1. Joel Richeimer (2008). Lloyd, G. E. R., Cognitive Variations: Reflections on the Unity and Diversity of the Human Mind. Dao: A Journal of Comparative Philosophy 7 (3):339-342.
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  2. Joel Richeimer (2000). How Philosophy Lost Perceptual Expertise. Synthese 124 (3):385 - 406.
    If we think of perceptual expertise, we might think ofa neurologist interpreting a CAT scan or an astronomerlooking at a star. But perceptual expertise is notlimited to experts. Perceptual expertise is atthe heart of our everyday competence in the world. Wenavigate around obstacles, we take turns inconversations, we make left-turns in face of on-comingtraffic. Each of us is a perceptual expert (thoughonly in certain domains). If we misunderstandperceptual expertise, we risk misunderstanding ourepistemic relationship to the world. I argue that thestandard (...)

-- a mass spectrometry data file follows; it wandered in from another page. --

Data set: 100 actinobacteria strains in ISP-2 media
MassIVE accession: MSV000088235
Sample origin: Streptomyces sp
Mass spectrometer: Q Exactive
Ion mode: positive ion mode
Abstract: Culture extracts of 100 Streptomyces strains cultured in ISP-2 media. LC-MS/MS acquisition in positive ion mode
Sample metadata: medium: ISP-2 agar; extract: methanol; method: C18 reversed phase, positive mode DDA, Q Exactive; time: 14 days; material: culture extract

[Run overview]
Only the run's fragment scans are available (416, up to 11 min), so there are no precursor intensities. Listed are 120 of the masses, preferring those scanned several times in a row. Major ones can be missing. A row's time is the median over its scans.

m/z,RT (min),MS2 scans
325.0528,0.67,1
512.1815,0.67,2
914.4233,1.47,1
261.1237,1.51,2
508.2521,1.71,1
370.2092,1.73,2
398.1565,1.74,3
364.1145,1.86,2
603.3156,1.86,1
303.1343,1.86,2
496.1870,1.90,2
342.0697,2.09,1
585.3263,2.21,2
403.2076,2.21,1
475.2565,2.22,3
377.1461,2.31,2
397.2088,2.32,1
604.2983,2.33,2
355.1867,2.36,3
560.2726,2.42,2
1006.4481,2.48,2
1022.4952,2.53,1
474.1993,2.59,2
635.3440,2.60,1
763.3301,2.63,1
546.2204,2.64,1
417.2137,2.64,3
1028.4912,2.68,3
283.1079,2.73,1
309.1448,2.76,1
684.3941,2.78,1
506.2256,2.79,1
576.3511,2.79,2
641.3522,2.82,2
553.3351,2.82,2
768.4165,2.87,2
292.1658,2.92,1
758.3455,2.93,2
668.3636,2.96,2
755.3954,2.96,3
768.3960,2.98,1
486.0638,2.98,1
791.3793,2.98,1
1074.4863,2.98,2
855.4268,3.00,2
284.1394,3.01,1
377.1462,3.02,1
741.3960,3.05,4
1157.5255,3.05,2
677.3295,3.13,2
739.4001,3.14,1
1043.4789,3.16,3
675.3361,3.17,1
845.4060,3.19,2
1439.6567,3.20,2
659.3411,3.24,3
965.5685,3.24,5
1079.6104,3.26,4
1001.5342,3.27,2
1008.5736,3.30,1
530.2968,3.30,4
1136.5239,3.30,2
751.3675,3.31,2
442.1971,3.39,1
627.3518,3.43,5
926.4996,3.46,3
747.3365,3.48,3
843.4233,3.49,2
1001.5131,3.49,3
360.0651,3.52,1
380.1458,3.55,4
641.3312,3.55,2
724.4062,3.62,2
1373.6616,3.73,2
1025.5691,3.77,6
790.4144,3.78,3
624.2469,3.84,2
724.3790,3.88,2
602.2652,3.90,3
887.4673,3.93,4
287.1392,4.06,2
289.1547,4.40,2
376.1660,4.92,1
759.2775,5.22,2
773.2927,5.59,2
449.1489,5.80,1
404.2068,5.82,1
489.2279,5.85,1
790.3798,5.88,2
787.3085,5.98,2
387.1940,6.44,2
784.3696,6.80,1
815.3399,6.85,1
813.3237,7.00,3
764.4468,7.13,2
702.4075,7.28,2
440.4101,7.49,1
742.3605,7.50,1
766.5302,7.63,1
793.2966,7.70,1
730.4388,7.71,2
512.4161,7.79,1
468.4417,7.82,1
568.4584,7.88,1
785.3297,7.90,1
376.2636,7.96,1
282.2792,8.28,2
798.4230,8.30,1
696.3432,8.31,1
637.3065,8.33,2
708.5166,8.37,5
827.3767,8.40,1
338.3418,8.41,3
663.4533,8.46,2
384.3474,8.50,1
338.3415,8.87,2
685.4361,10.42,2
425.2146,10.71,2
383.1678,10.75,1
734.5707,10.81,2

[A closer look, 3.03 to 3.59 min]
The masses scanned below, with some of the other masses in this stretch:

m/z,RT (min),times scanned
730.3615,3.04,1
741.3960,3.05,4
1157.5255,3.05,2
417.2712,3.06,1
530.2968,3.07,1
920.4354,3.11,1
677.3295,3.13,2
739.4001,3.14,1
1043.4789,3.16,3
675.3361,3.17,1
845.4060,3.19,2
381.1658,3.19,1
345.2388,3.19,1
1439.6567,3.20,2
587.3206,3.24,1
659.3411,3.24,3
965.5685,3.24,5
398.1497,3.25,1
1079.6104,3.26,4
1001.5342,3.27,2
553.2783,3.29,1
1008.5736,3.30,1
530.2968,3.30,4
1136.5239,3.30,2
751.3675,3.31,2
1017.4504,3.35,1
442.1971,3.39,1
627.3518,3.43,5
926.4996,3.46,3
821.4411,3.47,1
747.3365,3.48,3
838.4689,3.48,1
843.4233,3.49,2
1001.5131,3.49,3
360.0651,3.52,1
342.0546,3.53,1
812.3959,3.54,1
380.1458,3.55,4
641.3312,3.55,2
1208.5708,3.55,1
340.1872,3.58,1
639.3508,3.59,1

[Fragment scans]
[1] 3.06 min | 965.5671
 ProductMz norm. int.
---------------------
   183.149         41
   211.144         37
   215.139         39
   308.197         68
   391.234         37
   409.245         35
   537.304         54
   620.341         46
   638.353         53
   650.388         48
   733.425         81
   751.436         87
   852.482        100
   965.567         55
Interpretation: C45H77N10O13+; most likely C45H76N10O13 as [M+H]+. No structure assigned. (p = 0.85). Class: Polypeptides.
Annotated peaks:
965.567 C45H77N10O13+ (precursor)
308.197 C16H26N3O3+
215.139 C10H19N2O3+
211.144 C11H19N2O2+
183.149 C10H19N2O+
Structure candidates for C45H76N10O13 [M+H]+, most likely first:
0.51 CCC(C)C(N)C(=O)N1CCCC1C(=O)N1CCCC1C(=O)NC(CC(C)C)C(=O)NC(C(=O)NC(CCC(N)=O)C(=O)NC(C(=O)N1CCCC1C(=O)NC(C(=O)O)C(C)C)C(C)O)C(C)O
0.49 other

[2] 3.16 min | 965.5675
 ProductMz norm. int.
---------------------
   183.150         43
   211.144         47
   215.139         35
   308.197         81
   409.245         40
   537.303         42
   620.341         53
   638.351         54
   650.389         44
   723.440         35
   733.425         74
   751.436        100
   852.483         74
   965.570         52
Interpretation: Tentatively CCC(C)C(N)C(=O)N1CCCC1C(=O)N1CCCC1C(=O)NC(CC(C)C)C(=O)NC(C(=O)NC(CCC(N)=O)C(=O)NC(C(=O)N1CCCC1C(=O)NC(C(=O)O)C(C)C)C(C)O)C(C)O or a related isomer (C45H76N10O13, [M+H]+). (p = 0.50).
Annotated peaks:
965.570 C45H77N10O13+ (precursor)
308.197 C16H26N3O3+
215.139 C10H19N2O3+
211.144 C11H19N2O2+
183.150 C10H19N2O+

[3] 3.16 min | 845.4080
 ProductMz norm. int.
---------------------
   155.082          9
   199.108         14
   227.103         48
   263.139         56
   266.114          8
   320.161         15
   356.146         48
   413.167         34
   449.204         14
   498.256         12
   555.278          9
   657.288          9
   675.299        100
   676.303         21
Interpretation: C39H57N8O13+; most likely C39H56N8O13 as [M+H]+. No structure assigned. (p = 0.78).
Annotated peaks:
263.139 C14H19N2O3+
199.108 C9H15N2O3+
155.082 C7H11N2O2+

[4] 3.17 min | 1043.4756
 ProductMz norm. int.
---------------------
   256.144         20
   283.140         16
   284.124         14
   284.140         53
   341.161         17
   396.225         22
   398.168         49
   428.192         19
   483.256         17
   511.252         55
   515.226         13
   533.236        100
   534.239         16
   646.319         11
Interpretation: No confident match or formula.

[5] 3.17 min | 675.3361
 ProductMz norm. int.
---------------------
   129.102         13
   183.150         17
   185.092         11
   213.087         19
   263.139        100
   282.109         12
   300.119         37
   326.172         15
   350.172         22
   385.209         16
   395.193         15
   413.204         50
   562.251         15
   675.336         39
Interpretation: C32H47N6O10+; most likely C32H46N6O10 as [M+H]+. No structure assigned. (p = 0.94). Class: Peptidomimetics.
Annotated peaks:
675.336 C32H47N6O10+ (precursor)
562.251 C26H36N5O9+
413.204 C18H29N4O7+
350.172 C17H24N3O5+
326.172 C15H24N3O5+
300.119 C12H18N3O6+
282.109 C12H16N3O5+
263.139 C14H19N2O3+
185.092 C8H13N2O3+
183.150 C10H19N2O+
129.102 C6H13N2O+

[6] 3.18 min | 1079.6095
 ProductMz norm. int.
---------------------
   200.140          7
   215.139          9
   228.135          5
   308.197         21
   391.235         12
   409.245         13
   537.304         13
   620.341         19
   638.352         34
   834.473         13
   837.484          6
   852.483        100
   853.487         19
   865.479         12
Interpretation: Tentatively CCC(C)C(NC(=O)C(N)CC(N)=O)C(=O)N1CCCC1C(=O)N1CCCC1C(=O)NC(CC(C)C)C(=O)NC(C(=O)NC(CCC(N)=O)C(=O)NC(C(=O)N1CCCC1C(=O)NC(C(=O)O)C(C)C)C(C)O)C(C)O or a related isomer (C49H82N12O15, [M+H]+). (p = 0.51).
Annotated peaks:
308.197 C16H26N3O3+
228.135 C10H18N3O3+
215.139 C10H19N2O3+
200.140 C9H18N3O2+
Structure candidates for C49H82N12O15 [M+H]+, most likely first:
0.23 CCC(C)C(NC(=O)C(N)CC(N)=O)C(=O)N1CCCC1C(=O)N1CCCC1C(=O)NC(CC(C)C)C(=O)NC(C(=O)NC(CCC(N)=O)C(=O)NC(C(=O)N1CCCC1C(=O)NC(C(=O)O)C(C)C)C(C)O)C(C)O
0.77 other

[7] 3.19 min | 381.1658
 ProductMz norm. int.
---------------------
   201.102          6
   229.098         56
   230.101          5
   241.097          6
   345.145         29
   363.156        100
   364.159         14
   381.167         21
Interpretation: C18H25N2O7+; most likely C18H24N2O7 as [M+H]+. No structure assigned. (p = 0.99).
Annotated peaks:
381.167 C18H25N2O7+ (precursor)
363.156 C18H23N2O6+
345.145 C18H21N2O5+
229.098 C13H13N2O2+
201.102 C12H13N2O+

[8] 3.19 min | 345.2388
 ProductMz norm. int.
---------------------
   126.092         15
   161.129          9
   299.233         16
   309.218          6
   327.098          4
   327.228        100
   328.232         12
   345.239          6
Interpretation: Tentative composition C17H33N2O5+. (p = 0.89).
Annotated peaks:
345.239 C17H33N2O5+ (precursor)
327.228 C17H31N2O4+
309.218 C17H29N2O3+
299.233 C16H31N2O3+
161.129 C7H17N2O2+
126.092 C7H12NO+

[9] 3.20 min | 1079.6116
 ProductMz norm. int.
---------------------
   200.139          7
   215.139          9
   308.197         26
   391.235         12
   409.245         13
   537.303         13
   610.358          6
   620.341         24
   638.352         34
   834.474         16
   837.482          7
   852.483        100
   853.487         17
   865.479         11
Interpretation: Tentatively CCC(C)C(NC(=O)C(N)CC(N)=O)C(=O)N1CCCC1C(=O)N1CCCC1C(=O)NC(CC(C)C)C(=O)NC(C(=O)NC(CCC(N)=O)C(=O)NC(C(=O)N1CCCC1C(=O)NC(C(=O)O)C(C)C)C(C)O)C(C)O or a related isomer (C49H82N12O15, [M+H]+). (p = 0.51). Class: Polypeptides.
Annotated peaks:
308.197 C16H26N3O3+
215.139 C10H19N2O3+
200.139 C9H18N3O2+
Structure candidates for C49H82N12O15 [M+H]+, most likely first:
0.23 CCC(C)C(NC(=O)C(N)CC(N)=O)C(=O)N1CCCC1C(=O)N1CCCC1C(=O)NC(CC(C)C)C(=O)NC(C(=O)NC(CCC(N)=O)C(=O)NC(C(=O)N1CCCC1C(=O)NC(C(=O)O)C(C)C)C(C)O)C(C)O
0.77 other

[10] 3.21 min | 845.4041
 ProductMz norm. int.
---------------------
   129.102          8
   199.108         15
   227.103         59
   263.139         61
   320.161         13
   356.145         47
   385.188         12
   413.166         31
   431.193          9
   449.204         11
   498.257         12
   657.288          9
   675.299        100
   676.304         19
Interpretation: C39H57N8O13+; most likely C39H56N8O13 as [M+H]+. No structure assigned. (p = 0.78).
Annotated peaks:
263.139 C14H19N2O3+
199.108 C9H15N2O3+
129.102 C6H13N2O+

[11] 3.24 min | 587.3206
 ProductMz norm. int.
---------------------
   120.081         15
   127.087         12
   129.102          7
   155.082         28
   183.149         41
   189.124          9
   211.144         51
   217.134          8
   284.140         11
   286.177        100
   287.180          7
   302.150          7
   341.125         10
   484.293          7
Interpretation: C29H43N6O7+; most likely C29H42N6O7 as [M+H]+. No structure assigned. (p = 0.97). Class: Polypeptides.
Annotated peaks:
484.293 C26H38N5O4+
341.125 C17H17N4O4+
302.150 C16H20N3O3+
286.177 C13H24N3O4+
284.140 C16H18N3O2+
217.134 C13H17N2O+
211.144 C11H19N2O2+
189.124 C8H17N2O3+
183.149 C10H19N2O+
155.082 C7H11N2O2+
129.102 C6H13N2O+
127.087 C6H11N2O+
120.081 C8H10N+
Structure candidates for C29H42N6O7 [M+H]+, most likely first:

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  3. Alan R. Madry & Joel F. Richeimer (1998). The Possibility of Normative Jurisprudence: A Response to Brian Leiter. Legal Theory 4 (2):207-239.
    In a recent article Brian Leiter concluded that a useful normative theory of adjudication is impossible. A normative theory of adjudication would be a theory that, among other things, identified the moral and political norms that judges ought to follow in determining the law for any particular legal dispute. Letter's elegant and subtle argument, stripped to its bones, runs as follows: Philosophers of law regard a correct normative theory of adjudication as being dependent upon an antecedent descriptive theory. The dependence (...)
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